IIT Hyderabad Researchers Use Salt & Sugar to Produce Nanocarbon

Chander Mohan
Chander Mohan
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The taste of a dish changes with the addition of sugar or salt. Now these two important kitchen ingredients will be used to develop the nanocarbon catalyst to help in the production of Biofuel precursors at IIT Hyderabad.

Biofuels are typically derived from plant waste in many steps. They can, for example, be produced by the reaction between two chemicals, furfural and 2-methylfuran, both of which are derived from corncob. The reaction requires special enablers or catalysts, such as activated carbon, which in turn require heat treatment of the precursors to over 1,000° Celsius.

The catalyst shows better efficiency and selectivity than the commercially available variants to produce the desired C15 oxygenated hydrocarbon — a precursor to diesel and jet fuel.

The catalyst can be used to convert corncob wastes into valuable fuels. The researchers said that, currently, large quantities of this waste are being burnt due to lack of appropriate technology and awareness. The research was led by Atul Suresh Deshpande of the Material Science and Metallurgical Engineering and Sunil Kumar Maity of the Chemical Engineering Department with support from research students D Damodar, K Alekhya and V Mohan. Their work was published in the journal ACS Sustainable Chemistry and Engineering.


Uttar Pradesh, Andhra Pradesh and Telangana — the largest producers of corn — are expected to benefit in a big way. This would lead to additional earnings opportunities for farmers, providing sustainable energy source and reduction of carbon footprint in the automobile/aviation sectors. The need for such high energy not only increases the cost of the catalyst but also negates the attempts to carbon-neutrality in developing the biofuel. The researchers at IIT-Hyderabad have produced carbon catalysts at room temperatures using simple materials — sugar, sulphuric acid and salt.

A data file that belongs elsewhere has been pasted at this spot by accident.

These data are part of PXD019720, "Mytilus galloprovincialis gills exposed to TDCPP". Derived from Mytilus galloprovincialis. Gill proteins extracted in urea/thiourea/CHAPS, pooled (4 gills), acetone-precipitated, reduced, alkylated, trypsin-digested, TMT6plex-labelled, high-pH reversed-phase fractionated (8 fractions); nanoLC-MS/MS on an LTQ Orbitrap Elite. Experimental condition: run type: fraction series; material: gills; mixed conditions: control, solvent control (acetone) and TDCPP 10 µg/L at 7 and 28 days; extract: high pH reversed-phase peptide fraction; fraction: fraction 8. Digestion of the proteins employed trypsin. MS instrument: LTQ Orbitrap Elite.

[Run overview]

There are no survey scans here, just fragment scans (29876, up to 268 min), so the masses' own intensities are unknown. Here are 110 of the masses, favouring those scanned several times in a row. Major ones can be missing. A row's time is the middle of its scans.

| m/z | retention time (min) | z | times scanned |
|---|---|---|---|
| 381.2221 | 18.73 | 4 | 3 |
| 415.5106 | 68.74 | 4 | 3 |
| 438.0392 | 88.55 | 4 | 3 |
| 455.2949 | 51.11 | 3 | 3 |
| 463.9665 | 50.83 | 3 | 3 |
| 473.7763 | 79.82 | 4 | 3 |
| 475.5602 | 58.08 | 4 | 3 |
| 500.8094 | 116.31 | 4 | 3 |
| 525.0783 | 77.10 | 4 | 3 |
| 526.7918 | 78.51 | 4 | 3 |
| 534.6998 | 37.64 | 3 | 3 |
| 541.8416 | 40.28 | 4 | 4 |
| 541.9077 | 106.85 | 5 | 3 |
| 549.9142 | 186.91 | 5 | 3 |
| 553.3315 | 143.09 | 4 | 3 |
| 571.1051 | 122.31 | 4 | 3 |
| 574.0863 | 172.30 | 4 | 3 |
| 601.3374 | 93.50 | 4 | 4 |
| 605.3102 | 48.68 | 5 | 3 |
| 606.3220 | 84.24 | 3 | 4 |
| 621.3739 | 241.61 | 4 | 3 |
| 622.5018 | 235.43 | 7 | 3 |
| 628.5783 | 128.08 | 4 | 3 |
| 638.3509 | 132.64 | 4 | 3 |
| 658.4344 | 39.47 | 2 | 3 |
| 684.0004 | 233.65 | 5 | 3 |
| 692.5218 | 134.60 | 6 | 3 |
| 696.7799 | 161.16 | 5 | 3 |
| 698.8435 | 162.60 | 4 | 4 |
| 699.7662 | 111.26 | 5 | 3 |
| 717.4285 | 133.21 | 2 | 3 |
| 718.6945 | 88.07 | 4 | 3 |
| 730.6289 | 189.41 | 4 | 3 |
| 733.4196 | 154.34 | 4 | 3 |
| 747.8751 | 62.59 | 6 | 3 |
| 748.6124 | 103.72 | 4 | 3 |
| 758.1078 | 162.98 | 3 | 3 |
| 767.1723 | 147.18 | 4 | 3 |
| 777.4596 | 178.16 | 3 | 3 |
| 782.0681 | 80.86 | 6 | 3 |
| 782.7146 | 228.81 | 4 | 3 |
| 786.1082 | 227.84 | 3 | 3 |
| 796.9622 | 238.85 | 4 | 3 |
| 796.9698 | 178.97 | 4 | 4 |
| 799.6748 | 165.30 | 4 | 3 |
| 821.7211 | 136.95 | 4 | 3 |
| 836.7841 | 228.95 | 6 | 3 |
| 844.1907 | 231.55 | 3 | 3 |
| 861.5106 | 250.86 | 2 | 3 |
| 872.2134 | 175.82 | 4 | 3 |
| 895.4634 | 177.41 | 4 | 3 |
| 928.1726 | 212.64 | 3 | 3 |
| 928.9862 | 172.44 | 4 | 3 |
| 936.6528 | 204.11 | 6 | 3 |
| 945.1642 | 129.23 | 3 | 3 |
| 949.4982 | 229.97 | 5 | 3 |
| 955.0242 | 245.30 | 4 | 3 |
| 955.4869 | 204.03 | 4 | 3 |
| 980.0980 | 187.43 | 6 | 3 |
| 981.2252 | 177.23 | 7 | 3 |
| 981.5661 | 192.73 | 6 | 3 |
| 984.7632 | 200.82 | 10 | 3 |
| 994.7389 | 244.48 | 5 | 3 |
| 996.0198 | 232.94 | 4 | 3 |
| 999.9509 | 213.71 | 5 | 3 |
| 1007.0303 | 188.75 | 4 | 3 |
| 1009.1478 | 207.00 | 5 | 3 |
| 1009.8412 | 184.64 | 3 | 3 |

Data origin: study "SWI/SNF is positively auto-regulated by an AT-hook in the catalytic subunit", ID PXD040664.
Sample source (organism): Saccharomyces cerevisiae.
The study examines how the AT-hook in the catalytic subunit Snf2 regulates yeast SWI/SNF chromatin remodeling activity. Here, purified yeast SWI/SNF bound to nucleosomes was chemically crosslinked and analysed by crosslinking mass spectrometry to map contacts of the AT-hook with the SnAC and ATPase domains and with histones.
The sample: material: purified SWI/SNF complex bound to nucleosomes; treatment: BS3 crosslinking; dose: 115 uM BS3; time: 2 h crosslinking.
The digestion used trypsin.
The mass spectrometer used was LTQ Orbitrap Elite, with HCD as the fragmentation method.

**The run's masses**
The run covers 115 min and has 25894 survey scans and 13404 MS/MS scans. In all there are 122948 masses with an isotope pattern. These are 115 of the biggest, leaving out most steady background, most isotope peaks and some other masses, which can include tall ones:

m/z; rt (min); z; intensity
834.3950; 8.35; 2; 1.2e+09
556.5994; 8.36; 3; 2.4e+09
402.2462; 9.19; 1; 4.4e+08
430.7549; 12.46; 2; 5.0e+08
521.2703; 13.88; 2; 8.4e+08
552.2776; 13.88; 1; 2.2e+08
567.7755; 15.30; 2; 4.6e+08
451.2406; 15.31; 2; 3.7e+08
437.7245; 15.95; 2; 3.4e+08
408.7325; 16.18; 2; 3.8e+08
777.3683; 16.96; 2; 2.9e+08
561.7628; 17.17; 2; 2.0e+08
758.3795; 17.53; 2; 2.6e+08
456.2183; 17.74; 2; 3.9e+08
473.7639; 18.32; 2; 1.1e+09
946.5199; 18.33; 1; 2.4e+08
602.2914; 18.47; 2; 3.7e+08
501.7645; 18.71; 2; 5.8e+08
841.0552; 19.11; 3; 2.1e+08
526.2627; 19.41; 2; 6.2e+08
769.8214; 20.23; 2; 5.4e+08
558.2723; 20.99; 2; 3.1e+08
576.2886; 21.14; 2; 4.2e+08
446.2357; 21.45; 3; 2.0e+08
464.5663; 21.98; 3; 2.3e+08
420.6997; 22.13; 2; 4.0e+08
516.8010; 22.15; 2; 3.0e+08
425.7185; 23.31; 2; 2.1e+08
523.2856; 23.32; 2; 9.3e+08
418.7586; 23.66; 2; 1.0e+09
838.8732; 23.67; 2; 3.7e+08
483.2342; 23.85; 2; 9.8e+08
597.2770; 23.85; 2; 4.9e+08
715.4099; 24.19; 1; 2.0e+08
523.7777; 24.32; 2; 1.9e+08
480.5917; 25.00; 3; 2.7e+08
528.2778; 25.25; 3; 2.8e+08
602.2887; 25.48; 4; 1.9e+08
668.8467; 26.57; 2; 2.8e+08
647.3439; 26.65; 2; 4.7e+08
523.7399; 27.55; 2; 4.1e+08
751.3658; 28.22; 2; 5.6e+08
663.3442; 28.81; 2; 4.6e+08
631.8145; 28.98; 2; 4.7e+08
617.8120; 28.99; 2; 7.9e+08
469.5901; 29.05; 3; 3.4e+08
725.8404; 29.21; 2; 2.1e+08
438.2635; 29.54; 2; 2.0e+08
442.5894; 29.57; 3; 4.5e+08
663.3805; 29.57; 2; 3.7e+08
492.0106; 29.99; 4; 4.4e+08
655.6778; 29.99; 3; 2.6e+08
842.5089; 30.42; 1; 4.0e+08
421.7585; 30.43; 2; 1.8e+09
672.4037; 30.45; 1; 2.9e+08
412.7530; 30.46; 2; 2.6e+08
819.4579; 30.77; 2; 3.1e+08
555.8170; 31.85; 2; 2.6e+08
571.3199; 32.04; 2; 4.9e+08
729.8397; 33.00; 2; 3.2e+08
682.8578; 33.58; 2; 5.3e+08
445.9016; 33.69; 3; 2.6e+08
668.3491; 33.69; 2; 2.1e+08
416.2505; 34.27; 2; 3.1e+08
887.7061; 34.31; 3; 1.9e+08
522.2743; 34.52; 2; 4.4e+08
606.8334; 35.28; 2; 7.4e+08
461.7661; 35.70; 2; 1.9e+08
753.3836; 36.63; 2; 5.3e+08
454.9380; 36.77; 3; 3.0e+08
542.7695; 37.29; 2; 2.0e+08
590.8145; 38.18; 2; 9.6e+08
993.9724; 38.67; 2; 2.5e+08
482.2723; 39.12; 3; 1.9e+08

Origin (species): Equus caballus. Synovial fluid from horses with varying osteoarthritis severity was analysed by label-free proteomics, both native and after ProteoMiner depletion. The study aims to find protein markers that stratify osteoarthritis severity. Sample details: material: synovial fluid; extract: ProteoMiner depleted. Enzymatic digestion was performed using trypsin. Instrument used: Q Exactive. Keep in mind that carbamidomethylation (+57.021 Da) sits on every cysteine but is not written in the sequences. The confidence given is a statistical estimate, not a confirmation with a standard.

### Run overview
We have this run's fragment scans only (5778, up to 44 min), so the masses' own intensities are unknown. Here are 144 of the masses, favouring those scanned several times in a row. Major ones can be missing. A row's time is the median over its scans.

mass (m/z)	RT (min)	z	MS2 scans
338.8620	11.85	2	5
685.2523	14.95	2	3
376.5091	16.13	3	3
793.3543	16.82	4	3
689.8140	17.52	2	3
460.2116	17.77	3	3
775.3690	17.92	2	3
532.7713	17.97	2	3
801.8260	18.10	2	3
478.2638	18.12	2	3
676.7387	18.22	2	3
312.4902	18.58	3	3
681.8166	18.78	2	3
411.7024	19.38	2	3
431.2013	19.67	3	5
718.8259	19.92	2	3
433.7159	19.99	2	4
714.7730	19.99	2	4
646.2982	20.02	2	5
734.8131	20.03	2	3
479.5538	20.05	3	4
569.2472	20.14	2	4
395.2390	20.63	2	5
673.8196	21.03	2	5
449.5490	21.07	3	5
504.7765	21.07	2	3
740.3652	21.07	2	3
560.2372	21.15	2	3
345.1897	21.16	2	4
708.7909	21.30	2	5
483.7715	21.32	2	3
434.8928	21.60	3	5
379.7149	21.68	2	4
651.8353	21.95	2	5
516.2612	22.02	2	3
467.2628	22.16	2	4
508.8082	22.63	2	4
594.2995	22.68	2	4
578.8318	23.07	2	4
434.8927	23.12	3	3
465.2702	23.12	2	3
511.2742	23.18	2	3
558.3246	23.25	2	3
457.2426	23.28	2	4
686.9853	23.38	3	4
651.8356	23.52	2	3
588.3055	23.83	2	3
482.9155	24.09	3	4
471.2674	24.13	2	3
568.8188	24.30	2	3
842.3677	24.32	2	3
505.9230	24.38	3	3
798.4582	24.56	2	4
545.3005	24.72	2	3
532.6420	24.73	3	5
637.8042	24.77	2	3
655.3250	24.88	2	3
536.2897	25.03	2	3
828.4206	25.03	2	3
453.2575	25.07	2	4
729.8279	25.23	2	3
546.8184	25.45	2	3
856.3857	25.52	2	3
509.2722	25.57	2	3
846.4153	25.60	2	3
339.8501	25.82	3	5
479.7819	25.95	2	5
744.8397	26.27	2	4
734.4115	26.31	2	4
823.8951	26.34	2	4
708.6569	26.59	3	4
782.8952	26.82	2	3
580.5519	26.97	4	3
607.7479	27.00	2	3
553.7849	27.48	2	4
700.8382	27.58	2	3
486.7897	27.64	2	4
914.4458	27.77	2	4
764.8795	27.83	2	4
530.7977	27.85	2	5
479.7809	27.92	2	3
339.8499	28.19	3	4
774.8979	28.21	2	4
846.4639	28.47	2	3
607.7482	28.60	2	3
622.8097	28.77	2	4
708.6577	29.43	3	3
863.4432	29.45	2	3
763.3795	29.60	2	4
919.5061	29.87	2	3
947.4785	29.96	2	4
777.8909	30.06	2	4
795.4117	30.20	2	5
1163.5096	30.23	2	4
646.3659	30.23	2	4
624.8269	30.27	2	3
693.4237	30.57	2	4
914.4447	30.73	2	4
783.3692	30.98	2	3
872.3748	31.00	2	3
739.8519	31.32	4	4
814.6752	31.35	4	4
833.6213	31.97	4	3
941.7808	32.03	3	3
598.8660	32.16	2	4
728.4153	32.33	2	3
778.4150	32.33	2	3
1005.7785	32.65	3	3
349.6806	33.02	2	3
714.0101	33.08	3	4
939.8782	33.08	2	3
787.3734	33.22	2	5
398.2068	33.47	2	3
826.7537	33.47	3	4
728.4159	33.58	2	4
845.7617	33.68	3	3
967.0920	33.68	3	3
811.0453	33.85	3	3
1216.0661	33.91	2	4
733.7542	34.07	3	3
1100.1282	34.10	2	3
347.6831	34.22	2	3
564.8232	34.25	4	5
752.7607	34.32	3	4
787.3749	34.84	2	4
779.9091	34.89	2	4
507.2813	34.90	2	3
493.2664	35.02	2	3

“The dehydration of sugar by concentrated sulphuric acid is high-school chemistry. This reaction is exothermic — which means that intense heat is released during the reaction spontaneously, which helps in turning sugar into carbon without external heating,” said Deshpande.

“But this process is not well controlled and the resultant carbon does not have uniform micro-structure and catalytic prowess,” he added.

To control the microstructure of carbon during the process, the researchers added common salt. Salt


helps in controlled dehydration of sugar, which leads to the formation of carbon nanoplates — plate-like structures that are a thousand times smaller than human hair.

“This process of producing carbon nanoplates can be adapted for large-scale commercial production,” said Maity.

The researchers said that this approach can be modified to obtain not just carbon nanoplates but also other types of nano-structured carbon materials that are useful in other commercial applications. The use of biofuels instead of fossil fuels, is one of the most practical solutions towards achieving this goal.

The global aviation sector, which will account for 3.5 percent of carbon dioxide emissions and 15 percent of global oil demand by 2030, has resolved to halve reduction in carbon emissions by 2050.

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